Cash flows from financing activities:
               
Issuance of convertible debt, net of costs
    -       156.4  
Repayments under revolving credit agreements, net
    (11.3 )     (14.7 )
Changes in other debt
    (0.3 )     0.4  
Dividend payments
    (13.6 )     (12.8 )
Excess tax benefit from stock option exercises
    6.0       3.2  
Shares purchased under stock repurchase program
    -       (28.3 )
Shares repurchased for employee tax withholdings
    (5.2 )     (3.6 )
Issuance of common stock
    5.6       3.7  
Net cash (used in) provided by financing activities
    (18.8 )     104.3  
                 
Effect of exchange rates on cash
    (4.9 )     2.5  
Net (decrease) increase in cash and cash equivalents
    (5.9 )     104.3  
                 
Cash, including cash equivalents at beginning of period
    108.4       47.1  
Cash, including cash equivalents at end of period
  $ 102.5     $ 151.4  



See accompanying notes to condensed consolidated financial statements.

8


NOTES TO CONDENSED CONSOLIDATED FINANCIAL STATEMENTS (UNAUDITED)

Note 1:  Summary of Significant Accounting Policies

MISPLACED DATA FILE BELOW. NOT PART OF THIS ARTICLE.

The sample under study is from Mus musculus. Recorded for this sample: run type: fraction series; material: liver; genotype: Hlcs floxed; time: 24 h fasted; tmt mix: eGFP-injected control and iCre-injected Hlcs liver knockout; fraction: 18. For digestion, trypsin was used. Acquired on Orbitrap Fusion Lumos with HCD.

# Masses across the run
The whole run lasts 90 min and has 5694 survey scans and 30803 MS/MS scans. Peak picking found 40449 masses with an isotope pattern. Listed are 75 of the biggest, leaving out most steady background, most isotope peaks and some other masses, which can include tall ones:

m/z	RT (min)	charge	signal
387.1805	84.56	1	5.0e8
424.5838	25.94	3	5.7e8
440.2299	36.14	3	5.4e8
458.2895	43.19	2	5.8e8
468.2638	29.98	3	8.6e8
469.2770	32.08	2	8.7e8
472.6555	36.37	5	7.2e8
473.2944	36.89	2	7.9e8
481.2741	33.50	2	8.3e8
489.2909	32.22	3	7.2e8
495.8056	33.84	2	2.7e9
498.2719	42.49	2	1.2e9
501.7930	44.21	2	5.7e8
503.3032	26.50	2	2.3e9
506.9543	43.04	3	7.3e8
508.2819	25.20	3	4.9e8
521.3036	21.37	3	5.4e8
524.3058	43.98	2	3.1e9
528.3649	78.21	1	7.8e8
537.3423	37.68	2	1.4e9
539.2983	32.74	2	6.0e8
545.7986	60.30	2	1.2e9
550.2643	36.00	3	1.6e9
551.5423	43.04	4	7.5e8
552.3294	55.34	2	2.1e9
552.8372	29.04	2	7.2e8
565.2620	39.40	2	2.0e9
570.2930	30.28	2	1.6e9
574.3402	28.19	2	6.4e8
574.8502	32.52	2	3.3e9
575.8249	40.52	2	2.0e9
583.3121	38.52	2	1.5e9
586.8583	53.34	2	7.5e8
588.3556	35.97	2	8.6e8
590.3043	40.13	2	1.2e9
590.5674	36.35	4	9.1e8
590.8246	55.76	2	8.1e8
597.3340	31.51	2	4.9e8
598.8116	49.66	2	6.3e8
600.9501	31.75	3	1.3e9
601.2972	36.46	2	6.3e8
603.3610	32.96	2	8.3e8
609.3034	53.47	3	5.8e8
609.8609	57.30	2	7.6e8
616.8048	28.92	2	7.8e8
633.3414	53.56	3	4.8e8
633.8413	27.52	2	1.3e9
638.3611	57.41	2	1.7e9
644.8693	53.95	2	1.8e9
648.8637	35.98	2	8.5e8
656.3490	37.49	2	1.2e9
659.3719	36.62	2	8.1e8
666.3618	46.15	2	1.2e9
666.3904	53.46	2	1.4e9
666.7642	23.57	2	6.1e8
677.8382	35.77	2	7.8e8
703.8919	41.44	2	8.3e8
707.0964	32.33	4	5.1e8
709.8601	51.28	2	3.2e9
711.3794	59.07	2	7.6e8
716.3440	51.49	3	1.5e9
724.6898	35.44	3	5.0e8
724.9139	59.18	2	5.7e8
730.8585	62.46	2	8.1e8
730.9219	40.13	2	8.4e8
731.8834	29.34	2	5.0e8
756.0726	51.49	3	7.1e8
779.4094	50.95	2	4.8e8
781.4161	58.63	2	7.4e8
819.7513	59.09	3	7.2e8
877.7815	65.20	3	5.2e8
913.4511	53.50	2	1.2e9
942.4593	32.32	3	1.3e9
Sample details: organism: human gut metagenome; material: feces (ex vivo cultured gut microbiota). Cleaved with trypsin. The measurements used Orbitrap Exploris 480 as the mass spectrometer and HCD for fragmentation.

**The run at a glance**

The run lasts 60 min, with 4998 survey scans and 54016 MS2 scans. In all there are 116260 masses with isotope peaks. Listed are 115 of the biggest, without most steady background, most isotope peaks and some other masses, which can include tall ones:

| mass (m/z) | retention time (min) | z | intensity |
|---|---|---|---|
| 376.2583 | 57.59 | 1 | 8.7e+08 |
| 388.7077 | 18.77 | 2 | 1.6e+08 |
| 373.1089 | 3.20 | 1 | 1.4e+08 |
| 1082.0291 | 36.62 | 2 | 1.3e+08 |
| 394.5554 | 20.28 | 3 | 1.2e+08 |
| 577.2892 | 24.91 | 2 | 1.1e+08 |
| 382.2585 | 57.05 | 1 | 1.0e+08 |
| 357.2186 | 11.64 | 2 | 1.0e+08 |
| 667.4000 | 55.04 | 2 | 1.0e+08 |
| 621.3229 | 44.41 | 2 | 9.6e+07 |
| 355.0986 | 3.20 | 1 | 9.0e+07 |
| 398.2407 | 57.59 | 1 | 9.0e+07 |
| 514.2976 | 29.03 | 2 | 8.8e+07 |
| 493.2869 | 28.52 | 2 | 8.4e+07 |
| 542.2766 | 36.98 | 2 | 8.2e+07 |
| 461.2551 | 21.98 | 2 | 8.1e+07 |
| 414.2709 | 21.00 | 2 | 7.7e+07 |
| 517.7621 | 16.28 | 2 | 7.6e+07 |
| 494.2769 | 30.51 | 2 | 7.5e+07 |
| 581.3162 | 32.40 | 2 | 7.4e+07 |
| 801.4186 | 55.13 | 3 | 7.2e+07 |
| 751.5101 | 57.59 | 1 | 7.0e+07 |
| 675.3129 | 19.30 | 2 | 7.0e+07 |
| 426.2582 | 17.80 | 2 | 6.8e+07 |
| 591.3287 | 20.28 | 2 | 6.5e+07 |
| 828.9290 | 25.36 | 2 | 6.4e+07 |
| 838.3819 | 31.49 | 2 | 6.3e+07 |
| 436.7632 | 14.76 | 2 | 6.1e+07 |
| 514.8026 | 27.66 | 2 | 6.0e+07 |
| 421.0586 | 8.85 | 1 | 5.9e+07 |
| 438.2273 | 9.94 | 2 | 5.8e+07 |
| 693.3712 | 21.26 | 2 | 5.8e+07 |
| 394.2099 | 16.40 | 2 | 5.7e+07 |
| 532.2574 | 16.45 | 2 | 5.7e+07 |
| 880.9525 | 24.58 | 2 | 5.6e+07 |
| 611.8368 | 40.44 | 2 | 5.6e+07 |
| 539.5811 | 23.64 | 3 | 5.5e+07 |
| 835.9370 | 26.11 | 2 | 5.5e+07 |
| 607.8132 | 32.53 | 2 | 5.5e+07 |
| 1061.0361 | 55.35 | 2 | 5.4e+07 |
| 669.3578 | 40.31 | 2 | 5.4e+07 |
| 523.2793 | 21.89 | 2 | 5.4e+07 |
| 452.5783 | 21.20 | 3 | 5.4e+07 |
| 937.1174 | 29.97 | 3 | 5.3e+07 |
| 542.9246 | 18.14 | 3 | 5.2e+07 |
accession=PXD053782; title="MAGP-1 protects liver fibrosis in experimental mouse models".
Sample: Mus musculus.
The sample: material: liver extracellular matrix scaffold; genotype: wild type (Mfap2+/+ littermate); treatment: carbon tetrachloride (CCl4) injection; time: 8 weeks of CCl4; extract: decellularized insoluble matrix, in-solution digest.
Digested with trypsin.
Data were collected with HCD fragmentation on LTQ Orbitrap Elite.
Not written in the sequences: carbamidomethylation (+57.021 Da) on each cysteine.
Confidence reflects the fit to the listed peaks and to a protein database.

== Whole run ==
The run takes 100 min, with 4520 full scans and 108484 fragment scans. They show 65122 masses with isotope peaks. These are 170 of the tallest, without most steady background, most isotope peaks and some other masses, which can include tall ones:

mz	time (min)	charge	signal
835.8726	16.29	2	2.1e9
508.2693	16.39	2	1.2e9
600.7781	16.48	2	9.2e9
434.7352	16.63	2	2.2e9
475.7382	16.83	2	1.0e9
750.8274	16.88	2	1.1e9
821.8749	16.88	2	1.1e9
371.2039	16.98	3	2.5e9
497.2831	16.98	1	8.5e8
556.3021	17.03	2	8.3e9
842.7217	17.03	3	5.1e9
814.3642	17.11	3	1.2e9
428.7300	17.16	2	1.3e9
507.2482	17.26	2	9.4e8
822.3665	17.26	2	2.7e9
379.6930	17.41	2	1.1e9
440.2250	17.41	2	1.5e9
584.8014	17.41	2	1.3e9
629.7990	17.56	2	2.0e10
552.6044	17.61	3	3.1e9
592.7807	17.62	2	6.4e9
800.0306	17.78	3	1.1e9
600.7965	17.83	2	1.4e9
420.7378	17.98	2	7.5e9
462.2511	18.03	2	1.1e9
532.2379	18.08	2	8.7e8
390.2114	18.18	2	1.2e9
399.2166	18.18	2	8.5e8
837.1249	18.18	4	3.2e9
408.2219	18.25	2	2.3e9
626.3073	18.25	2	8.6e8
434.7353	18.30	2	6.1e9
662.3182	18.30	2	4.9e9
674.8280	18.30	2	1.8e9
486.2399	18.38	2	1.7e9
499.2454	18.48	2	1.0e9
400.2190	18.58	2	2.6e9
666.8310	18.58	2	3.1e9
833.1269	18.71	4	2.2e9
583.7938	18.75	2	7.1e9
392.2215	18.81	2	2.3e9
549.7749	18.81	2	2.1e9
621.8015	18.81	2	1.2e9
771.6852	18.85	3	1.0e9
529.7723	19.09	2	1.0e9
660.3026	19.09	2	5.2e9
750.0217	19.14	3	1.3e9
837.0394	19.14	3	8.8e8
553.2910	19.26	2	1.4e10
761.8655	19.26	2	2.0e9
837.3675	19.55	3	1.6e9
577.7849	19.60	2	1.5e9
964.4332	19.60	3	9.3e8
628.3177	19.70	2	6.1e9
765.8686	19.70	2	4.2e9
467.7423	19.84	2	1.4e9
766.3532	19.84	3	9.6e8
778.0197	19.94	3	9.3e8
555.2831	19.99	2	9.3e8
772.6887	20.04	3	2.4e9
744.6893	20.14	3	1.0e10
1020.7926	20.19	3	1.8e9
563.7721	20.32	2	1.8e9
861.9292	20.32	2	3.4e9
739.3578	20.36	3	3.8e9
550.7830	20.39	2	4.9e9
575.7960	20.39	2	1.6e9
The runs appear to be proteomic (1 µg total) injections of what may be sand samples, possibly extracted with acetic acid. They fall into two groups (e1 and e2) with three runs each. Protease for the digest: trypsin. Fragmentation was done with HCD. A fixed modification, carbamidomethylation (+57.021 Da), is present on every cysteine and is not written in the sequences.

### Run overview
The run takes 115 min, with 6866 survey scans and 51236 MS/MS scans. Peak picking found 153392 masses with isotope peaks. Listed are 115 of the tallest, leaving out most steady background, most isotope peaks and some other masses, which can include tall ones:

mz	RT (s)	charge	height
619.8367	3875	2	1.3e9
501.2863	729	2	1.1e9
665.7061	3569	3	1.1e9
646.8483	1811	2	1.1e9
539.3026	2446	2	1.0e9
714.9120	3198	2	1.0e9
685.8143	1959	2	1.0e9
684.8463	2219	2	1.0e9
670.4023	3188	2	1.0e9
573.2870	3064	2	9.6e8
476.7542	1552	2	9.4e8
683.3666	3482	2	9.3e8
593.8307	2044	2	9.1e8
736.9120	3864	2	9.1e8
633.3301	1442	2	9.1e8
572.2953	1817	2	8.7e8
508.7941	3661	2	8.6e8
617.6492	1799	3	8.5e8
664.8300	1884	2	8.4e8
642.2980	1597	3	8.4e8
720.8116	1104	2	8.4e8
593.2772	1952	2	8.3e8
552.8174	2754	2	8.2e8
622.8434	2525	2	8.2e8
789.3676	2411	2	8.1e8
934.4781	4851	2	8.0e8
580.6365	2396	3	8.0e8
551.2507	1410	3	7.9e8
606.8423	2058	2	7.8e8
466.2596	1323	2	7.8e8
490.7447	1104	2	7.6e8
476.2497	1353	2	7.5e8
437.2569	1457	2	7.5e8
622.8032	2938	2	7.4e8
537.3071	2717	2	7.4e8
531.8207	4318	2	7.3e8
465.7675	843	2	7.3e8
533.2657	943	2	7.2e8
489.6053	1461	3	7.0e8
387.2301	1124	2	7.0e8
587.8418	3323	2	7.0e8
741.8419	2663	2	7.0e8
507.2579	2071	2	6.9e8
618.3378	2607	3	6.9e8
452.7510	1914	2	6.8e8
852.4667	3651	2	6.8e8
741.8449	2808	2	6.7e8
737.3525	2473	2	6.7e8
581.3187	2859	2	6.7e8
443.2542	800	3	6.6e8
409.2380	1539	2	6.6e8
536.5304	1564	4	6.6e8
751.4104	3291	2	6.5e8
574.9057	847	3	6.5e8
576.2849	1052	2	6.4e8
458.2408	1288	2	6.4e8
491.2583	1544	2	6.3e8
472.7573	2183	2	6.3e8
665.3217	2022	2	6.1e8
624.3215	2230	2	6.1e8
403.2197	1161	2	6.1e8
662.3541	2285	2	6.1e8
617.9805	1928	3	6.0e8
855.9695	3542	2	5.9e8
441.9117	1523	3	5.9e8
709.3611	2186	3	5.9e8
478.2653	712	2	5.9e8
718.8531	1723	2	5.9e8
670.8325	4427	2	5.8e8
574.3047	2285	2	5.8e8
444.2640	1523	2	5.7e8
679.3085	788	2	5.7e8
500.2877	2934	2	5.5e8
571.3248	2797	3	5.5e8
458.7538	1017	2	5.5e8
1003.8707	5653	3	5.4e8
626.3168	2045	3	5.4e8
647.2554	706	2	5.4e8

The condensed consolidated financial statements included in this report are unaudited and have been prepared in accordance with U.S. generally accepted accounting principles (“GAAP”) for interim financial reporting and SEC regulations. The year-end condensed balance sheet data was derived from audited financial statements. Certain information and footnote disclosures normally included in annual financial statements prepared in accordance with GAAP have been condensed or omitted. In the opinion of management, these financial statements include all adjustments which are of a normal recurring nature, necessary for a fair presentation of the financial position, results of operations, cash flows and the change in shareholders’ equity for the periods presented. The results of operations for any interim period are not necessarily indicative of results for the full year.